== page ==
At Simutronics, we care about promoting a family atmosphere that can allow players of all ages to participate in and enjoy our games. Day and night our GameMasters monitor for public incidents of vulgarity, sexually explicit language, unlawful conduct and harassment. Repeat offenders may find themselves locked out of the games for a period of time up to three months, or indefinitely. A safe, healthy environment is very important to our staff, which specifically designs the games in order to promote teamwork and creativity.

There is a lot of talk these days about the dangers of the Internet. Much of these concerns are similar to the concerns we all have as parents when our children go to the shopping mall or camping or even school. We want our children to be safe but still be able to enjoy their life. When a child has a problem at school, he/she can go find a teacher who can then protect them. When a player has a problem with someone in our games, he/she can instantly contact a GameMaster for help.

In many ways, our games are a safer place than the local park or playground. Your child can simply log off if needed. Safety is as close as typing QUIT. If someone harasses your child in real life, he/she may not be able to get help right away. In our games, help is as close as typing REPORT. Wouldn't you feel better if your child in real life could get help instantly when needed?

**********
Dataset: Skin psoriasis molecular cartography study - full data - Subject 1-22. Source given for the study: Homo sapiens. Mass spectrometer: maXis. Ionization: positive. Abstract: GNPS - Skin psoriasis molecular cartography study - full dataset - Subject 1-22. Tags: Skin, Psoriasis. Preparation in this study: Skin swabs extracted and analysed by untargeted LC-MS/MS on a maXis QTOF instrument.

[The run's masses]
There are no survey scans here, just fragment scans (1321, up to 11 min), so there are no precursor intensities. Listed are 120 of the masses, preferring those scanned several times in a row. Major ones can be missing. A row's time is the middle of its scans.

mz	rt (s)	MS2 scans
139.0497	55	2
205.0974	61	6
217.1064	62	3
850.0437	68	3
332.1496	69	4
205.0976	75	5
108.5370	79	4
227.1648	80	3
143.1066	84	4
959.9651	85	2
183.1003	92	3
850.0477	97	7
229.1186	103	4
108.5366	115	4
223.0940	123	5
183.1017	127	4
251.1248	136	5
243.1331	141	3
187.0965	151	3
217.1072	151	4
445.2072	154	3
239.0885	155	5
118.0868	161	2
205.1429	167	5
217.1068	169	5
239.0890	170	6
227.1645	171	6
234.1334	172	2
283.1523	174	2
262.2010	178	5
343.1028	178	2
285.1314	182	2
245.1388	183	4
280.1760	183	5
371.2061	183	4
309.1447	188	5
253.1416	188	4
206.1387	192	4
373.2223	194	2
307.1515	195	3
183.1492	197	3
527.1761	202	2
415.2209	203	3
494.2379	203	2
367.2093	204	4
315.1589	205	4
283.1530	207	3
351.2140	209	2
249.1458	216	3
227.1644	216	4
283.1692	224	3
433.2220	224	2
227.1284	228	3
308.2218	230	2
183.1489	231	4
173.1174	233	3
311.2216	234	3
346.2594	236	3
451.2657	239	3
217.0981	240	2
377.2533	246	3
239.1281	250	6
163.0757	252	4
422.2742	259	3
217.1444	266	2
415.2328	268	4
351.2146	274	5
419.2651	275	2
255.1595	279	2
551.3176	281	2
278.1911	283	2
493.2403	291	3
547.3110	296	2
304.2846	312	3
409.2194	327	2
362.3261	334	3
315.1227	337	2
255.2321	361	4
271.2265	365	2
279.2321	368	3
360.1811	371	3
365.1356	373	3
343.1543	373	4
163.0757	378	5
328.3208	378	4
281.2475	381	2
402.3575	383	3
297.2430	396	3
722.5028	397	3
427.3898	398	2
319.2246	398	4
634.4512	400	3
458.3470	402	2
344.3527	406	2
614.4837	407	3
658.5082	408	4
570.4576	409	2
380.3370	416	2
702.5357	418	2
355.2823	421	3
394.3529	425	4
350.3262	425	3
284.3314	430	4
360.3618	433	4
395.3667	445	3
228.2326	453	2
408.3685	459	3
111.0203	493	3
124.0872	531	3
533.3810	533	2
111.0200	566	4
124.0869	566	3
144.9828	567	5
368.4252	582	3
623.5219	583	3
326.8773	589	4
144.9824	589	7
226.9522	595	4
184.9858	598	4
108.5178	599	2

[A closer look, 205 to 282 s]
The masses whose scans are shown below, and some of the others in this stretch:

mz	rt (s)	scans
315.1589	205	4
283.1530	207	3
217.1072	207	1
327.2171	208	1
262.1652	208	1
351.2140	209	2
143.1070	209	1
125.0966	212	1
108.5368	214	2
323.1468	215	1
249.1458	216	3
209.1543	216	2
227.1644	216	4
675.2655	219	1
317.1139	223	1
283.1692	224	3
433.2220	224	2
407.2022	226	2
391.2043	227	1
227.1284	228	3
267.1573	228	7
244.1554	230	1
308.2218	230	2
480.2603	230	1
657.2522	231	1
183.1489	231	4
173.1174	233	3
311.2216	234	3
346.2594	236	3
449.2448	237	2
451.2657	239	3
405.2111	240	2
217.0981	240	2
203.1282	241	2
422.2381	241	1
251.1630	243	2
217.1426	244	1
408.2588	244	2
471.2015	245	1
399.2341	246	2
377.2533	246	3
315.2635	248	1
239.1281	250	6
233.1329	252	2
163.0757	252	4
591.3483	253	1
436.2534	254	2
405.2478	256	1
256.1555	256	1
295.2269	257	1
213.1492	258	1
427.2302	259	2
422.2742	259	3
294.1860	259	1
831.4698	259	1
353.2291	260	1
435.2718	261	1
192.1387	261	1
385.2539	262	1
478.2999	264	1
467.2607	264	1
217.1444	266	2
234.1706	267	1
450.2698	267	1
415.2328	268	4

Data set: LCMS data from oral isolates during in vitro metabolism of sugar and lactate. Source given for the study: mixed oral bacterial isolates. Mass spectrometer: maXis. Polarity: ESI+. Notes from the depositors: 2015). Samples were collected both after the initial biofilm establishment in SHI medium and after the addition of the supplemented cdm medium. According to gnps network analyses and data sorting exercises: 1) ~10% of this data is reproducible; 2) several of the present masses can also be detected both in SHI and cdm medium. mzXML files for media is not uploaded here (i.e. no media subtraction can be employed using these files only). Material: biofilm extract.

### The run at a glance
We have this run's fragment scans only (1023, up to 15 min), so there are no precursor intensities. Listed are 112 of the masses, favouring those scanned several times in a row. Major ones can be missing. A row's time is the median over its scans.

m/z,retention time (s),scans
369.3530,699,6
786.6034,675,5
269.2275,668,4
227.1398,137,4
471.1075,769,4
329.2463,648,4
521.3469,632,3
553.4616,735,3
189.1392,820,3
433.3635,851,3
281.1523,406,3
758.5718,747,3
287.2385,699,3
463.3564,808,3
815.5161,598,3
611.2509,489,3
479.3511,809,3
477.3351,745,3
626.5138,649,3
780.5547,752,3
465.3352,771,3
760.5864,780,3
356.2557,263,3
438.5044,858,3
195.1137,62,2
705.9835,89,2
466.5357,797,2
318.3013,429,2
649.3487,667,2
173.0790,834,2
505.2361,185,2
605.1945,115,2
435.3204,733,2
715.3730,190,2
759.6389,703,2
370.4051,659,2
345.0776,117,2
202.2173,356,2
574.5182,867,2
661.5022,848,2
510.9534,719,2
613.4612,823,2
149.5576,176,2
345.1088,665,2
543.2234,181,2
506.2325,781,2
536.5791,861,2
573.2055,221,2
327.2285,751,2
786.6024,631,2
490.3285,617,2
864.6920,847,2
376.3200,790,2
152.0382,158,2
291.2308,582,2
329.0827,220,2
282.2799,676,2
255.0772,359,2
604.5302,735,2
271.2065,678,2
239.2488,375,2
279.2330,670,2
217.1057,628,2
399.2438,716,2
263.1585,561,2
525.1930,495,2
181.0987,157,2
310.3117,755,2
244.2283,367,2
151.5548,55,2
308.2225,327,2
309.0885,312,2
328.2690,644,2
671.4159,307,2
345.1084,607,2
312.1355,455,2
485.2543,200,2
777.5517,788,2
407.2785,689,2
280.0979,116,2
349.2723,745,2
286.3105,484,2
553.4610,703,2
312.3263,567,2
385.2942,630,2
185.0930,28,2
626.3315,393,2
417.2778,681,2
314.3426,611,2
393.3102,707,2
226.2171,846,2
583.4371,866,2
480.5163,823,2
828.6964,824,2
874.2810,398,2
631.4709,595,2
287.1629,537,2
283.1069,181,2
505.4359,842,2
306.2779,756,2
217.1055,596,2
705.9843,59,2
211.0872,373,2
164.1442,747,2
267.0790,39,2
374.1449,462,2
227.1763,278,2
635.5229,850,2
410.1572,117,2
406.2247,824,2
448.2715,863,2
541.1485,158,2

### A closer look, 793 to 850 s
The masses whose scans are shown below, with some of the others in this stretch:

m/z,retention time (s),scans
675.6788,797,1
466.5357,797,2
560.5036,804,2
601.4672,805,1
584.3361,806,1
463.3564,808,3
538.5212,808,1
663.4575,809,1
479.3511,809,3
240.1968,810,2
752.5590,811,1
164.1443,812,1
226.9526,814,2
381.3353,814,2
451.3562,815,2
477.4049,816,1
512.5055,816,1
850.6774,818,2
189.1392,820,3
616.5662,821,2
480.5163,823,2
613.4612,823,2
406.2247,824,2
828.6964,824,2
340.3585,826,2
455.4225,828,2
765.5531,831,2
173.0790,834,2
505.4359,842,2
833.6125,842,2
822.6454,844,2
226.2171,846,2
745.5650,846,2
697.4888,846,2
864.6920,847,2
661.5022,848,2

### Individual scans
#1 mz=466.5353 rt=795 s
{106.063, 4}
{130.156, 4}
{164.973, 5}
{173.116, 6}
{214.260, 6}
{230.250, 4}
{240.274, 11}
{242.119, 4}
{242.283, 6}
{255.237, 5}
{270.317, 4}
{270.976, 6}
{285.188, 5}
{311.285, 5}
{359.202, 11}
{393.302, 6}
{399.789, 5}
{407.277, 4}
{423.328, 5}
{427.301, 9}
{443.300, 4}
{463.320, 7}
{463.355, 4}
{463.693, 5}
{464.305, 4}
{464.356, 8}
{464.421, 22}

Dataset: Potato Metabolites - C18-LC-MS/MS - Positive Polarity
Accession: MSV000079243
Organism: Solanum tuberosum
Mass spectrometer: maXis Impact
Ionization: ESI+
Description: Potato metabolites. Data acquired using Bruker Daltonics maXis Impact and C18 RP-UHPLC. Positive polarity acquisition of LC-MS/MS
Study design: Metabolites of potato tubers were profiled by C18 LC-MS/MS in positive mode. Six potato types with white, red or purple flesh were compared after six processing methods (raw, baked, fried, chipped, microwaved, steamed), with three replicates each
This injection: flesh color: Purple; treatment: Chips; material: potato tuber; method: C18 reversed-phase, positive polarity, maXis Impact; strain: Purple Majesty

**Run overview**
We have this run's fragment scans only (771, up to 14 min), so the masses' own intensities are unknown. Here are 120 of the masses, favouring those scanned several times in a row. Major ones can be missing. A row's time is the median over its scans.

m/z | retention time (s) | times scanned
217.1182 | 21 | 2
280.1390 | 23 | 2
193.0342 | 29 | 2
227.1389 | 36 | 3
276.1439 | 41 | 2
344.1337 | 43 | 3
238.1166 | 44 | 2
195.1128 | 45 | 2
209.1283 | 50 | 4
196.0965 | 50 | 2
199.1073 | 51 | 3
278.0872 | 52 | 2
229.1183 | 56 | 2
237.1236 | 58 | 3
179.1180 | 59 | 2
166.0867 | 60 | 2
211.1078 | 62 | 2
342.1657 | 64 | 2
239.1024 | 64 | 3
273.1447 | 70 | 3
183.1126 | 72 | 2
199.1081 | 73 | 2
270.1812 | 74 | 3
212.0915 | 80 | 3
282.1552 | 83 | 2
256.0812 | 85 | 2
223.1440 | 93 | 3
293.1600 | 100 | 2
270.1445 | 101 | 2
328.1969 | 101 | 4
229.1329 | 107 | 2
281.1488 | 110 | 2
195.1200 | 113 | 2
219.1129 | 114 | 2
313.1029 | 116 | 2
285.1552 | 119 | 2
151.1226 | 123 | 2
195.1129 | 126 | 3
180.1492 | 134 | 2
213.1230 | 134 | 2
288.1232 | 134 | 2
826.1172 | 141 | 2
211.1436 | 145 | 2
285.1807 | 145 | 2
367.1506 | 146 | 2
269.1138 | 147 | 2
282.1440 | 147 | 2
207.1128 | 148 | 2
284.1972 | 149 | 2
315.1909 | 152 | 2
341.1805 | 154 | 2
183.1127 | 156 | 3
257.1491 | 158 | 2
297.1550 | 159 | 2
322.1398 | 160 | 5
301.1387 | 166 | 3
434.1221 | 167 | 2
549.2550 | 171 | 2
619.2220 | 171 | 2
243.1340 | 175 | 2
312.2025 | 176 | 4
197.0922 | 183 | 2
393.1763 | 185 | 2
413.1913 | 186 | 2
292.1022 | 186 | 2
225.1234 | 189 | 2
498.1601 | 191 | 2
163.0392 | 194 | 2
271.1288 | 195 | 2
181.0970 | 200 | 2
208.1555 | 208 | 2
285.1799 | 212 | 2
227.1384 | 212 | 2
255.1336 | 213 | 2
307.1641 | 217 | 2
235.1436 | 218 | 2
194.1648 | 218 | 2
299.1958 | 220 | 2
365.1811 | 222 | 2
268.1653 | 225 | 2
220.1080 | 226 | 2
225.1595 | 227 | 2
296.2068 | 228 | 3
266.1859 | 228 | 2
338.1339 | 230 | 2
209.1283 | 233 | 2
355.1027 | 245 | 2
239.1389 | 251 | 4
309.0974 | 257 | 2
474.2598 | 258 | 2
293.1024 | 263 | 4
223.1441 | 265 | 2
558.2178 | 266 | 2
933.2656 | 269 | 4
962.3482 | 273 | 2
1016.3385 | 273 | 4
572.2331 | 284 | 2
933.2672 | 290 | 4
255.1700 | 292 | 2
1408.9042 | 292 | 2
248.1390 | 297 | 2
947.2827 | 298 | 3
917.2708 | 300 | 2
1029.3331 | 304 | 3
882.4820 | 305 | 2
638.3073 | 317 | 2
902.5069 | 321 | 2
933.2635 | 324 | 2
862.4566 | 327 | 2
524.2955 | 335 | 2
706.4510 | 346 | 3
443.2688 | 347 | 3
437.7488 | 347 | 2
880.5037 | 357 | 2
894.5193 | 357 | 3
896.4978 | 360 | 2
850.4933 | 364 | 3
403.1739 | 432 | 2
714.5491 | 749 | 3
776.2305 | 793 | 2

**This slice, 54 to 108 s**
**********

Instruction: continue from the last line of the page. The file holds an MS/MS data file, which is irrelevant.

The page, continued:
While our games are maintained as a safe environment (GameMasters work hard to keep it that way), the same common sense cautions apply to our games as they do to any place you allow your child to attend. While GameMasters have the capability to monitor anything that happens in the game, they can't monitor everything all the time. So, we highly encourage you to watch what your child is doing in the game. Pop in unexpectedly from time to time and watch and ask questions.

But does that make us a "G" rated game? No, we consider ourselves a "PG" or even "PG-13" (we have some graphic descriptions of violence in our combat) game. It's not for every child. Naturally, we encourage parents to guide their children in the use of the game. Our standards might not be your standards.

Our game has thousands of other people who can potentially interact with your child and we cannot guarantee that they will behave themselves appropriately all the time. There's nothing that we can put in place that can replace you as a parent. No matter how safe we make the our games, we hope that every parent will still monitor their child's activity in the game.

I've watched my child (aged 13) play DragonRealms and she has become a better reader, a better typist (she went from hunt and peck to touch typing), learned how to communicate more clearly, learned better how to interact with others responsibly and has grown socially and creatively. I believe this can happen to your child as well. In fact, they'll be enjoying themselves so much that they won't even realize how much they are learning.

Yours sincerely,

Eric Slick
Simutronics Game Producer

P.S. If you ever have questions about your child's behavior in the game or have other questions which this letter didn't cover or answer adequately, you can write to